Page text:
Adherence-adjustment in placebo-controlled randomized trials: An application to the candesartan in heart failure randomized trial

Citation:

Murray EJ, Claggett BL, Granger B, Solomon SD, Hernan MA. Adherence-adjustment in placebo-controlled randomized trials: An application to the candesartan in heart failure randomized trial. Contemporary Clinical Trials. In Press.

Abstract:

Background

The per-protocol effect provides important information in randomized trials with incomplete adherence. Yet, because valid estimation typically requires adjustment for prognostic factors that predict adherence, per-protocol effect estimates are often met with skepticism. In placebo-controlled trials, however, the validity of adjustment can be indirectly verified by demonstrating no association between adherence and the outcome among the placebo arm. Here, we describe a two-stage procedure in which we first adjust for time-varying adherence in the placebo arm and then use a similar procedure to estimate the per-protocol effect.

Methods

We use the Candesartan in Heart Failure: Assessment of Reduction in Mortality and Morbidity (CHARM) randomized trial. First, we compare adherers versus non-adherers in the placebo arm, adjusting for pre- and post-randomization variables. Second, we use models validated in the placebo arm to estimate the per-protocol effect of adherence to candesartan versus placebo in the full trial.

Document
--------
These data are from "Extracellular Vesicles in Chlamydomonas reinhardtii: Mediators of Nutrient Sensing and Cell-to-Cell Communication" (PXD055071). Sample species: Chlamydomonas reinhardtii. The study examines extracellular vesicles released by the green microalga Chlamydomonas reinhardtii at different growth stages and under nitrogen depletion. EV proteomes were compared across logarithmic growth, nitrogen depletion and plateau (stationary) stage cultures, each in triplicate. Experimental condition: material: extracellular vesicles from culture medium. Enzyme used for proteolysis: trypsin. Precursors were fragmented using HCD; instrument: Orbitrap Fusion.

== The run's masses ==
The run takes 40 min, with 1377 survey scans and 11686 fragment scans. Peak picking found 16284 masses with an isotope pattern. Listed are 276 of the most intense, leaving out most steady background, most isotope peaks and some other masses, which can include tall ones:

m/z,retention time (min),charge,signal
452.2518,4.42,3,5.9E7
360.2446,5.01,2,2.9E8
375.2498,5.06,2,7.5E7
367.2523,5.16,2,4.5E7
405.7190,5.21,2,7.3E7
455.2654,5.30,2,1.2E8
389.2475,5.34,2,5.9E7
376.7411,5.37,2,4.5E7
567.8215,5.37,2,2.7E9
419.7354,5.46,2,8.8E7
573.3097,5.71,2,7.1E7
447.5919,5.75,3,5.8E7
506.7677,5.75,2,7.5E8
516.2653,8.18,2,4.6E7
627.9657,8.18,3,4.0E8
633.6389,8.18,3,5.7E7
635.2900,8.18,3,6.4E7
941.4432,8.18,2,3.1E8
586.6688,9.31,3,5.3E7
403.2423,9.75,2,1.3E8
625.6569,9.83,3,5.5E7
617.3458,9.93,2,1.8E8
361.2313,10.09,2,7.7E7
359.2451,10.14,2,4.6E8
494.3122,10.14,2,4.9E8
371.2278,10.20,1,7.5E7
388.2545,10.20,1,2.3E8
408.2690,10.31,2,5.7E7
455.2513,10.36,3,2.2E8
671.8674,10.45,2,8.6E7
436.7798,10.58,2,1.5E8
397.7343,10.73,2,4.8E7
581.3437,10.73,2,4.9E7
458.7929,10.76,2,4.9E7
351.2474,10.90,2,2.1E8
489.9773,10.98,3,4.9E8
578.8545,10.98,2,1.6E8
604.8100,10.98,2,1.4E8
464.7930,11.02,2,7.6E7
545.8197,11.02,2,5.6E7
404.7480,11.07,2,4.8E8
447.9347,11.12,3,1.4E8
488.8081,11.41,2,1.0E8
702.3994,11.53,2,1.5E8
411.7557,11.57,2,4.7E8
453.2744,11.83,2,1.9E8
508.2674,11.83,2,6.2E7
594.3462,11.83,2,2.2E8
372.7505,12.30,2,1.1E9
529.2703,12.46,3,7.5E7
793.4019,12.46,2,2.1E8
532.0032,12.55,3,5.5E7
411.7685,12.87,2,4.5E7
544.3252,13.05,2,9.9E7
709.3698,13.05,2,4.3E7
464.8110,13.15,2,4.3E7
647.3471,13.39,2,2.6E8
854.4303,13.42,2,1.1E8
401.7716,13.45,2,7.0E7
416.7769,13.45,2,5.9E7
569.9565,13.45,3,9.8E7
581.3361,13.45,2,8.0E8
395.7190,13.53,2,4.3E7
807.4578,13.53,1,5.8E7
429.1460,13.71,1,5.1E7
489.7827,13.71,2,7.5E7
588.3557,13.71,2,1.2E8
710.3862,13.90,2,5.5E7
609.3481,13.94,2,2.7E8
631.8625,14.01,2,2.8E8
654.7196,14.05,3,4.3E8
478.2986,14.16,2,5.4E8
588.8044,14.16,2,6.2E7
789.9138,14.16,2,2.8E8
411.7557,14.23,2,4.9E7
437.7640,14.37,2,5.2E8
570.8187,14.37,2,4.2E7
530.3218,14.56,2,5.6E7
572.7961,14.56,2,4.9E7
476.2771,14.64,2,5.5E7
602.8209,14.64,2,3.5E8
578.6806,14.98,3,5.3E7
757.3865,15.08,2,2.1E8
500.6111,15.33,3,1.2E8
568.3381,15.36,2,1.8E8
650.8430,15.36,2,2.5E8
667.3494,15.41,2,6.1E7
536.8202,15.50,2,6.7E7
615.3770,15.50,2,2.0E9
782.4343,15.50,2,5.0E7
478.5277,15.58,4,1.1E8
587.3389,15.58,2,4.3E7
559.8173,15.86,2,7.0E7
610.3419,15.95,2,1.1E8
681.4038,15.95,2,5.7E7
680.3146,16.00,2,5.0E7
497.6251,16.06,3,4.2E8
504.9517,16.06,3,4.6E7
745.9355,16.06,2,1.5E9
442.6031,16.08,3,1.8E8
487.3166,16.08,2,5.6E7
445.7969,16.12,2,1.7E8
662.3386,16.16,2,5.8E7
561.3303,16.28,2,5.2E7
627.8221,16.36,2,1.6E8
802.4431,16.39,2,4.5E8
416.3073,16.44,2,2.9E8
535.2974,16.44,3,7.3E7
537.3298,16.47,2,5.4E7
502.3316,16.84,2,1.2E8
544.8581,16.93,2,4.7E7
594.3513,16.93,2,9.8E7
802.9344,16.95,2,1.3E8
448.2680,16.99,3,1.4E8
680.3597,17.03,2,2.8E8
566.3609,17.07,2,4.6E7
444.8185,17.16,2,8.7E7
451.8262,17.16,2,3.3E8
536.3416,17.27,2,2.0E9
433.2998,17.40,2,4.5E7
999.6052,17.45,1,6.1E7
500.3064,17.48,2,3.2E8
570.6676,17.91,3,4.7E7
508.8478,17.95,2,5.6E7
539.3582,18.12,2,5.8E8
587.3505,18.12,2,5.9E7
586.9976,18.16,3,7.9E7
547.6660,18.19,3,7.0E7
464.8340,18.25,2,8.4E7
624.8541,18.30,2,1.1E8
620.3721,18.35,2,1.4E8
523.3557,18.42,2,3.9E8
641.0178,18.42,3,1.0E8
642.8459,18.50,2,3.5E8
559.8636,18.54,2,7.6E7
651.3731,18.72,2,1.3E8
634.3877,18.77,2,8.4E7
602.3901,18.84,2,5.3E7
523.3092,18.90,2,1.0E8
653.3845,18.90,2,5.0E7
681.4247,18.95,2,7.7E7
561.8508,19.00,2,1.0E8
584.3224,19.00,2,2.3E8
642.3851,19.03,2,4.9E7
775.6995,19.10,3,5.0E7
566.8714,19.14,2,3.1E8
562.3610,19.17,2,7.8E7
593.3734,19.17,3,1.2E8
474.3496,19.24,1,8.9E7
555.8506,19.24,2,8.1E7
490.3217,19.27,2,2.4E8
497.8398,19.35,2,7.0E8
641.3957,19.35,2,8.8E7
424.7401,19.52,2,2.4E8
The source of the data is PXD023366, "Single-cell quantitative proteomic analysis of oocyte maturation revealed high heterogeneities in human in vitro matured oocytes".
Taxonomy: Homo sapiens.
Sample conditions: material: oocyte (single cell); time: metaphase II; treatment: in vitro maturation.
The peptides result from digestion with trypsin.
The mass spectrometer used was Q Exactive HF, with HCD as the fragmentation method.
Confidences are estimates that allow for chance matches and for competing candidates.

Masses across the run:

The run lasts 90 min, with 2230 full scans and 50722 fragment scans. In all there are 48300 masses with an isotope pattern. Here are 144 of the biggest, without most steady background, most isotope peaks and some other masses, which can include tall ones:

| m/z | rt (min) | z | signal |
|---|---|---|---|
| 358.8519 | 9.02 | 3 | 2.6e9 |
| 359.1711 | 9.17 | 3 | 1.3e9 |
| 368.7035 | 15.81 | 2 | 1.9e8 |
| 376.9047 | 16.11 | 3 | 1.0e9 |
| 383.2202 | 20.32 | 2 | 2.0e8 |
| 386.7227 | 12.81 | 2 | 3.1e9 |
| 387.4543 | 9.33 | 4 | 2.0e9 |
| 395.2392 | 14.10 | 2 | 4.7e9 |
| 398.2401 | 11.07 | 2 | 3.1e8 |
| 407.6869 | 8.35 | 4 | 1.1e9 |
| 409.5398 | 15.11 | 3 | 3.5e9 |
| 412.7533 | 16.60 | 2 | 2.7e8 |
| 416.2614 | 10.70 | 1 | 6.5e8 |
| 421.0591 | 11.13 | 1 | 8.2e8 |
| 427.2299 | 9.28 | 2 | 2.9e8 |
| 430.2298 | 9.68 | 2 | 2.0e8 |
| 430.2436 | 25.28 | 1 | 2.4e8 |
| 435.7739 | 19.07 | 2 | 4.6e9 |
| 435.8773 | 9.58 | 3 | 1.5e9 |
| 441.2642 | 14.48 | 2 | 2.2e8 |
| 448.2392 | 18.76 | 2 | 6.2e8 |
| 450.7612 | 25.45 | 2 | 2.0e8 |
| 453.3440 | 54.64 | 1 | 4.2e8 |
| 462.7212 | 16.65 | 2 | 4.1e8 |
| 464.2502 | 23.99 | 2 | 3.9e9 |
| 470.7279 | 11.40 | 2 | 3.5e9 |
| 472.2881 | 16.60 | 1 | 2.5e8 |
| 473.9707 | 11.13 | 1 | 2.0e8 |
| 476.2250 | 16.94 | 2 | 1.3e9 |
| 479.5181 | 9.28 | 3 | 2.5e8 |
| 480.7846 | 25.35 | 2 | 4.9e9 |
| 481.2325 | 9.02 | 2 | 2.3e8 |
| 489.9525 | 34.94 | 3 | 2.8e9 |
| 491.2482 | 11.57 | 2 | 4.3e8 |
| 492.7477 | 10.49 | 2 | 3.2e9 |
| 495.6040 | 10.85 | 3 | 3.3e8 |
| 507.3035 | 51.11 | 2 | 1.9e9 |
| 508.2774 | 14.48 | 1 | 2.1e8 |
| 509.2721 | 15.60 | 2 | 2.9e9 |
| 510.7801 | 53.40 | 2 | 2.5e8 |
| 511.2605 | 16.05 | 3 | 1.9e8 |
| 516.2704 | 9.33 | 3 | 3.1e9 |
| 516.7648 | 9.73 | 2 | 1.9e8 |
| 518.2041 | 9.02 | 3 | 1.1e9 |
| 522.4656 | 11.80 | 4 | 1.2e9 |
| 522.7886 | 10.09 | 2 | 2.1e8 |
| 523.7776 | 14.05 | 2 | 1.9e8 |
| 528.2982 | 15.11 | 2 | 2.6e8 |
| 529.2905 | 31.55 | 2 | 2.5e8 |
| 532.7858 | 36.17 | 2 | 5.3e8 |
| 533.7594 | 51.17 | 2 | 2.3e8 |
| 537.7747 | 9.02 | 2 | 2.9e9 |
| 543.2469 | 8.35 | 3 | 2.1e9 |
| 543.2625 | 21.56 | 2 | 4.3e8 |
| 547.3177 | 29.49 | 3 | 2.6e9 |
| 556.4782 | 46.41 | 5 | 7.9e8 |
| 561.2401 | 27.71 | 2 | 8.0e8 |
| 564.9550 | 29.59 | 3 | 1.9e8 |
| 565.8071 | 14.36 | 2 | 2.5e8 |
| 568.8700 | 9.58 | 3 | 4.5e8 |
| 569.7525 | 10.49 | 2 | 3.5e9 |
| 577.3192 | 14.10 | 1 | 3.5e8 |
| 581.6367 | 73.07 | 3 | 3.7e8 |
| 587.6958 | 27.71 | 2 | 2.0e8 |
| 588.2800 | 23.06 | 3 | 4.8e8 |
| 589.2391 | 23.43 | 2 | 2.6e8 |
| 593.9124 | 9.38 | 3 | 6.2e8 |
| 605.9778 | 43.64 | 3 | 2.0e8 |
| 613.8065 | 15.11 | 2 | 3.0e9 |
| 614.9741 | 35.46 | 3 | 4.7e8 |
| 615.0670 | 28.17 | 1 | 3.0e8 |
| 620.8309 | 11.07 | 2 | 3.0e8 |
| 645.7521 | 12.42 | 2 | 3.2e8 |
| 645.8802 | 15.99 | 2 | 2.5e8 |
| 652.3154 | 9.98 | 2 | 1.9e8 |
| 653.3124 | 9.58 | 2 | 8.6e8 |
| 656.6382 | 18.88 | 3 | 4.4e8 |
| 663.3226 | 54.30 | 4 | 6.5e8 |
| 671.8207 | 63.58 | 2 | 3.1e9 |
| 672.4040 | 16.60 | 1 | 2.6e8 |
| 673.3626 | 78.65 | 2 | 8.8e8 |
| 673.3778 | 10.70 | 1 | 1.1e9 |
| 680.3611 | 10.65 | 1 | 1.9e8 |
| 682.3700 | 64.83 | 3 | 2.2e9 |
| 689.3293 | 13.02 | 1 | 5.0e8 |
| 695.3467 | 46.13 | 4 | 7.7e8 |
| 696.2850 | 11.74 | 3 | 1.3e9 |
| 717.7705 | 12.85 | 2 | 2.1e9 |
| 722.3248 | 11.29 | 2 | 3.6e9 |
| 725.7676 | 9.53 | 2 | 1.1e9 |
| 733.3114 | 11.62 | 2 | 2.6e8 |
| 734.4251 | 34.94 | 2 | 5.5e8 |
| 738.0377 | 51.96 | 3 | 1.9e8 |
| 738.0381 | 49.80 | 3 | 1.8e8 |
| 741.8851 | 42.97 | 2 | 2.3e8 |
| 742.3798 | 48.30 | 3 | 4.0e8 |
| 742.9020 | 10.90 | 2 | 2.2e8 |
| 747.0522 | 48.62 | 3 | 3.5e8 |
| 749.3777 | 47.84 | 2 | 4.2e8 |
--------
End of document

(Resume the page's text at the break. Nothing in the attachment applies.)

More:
Findings

We successfully estimated no association between adherence and mortality in the placebo arm; hazard ratio: 0∙91 (95% CI: 0∙51, 2∙52). We then estimated the per-protocol effect under two sets of protocol-defined stopping criteria after adjustment for post-randomization confounders. The mortality hazard ratio estimates ranged from 0.91 to 0.93 for the per-protocol effect estimates, similar to the intention-to-treat effect estimates.

Interpretation

Adherence adjustment in the CHARM trial is feasible when appropriate assumptions about missing data and confounding are made. These assumptions cannot be verified but can be supported through the use of placebo-arm adherence assessment.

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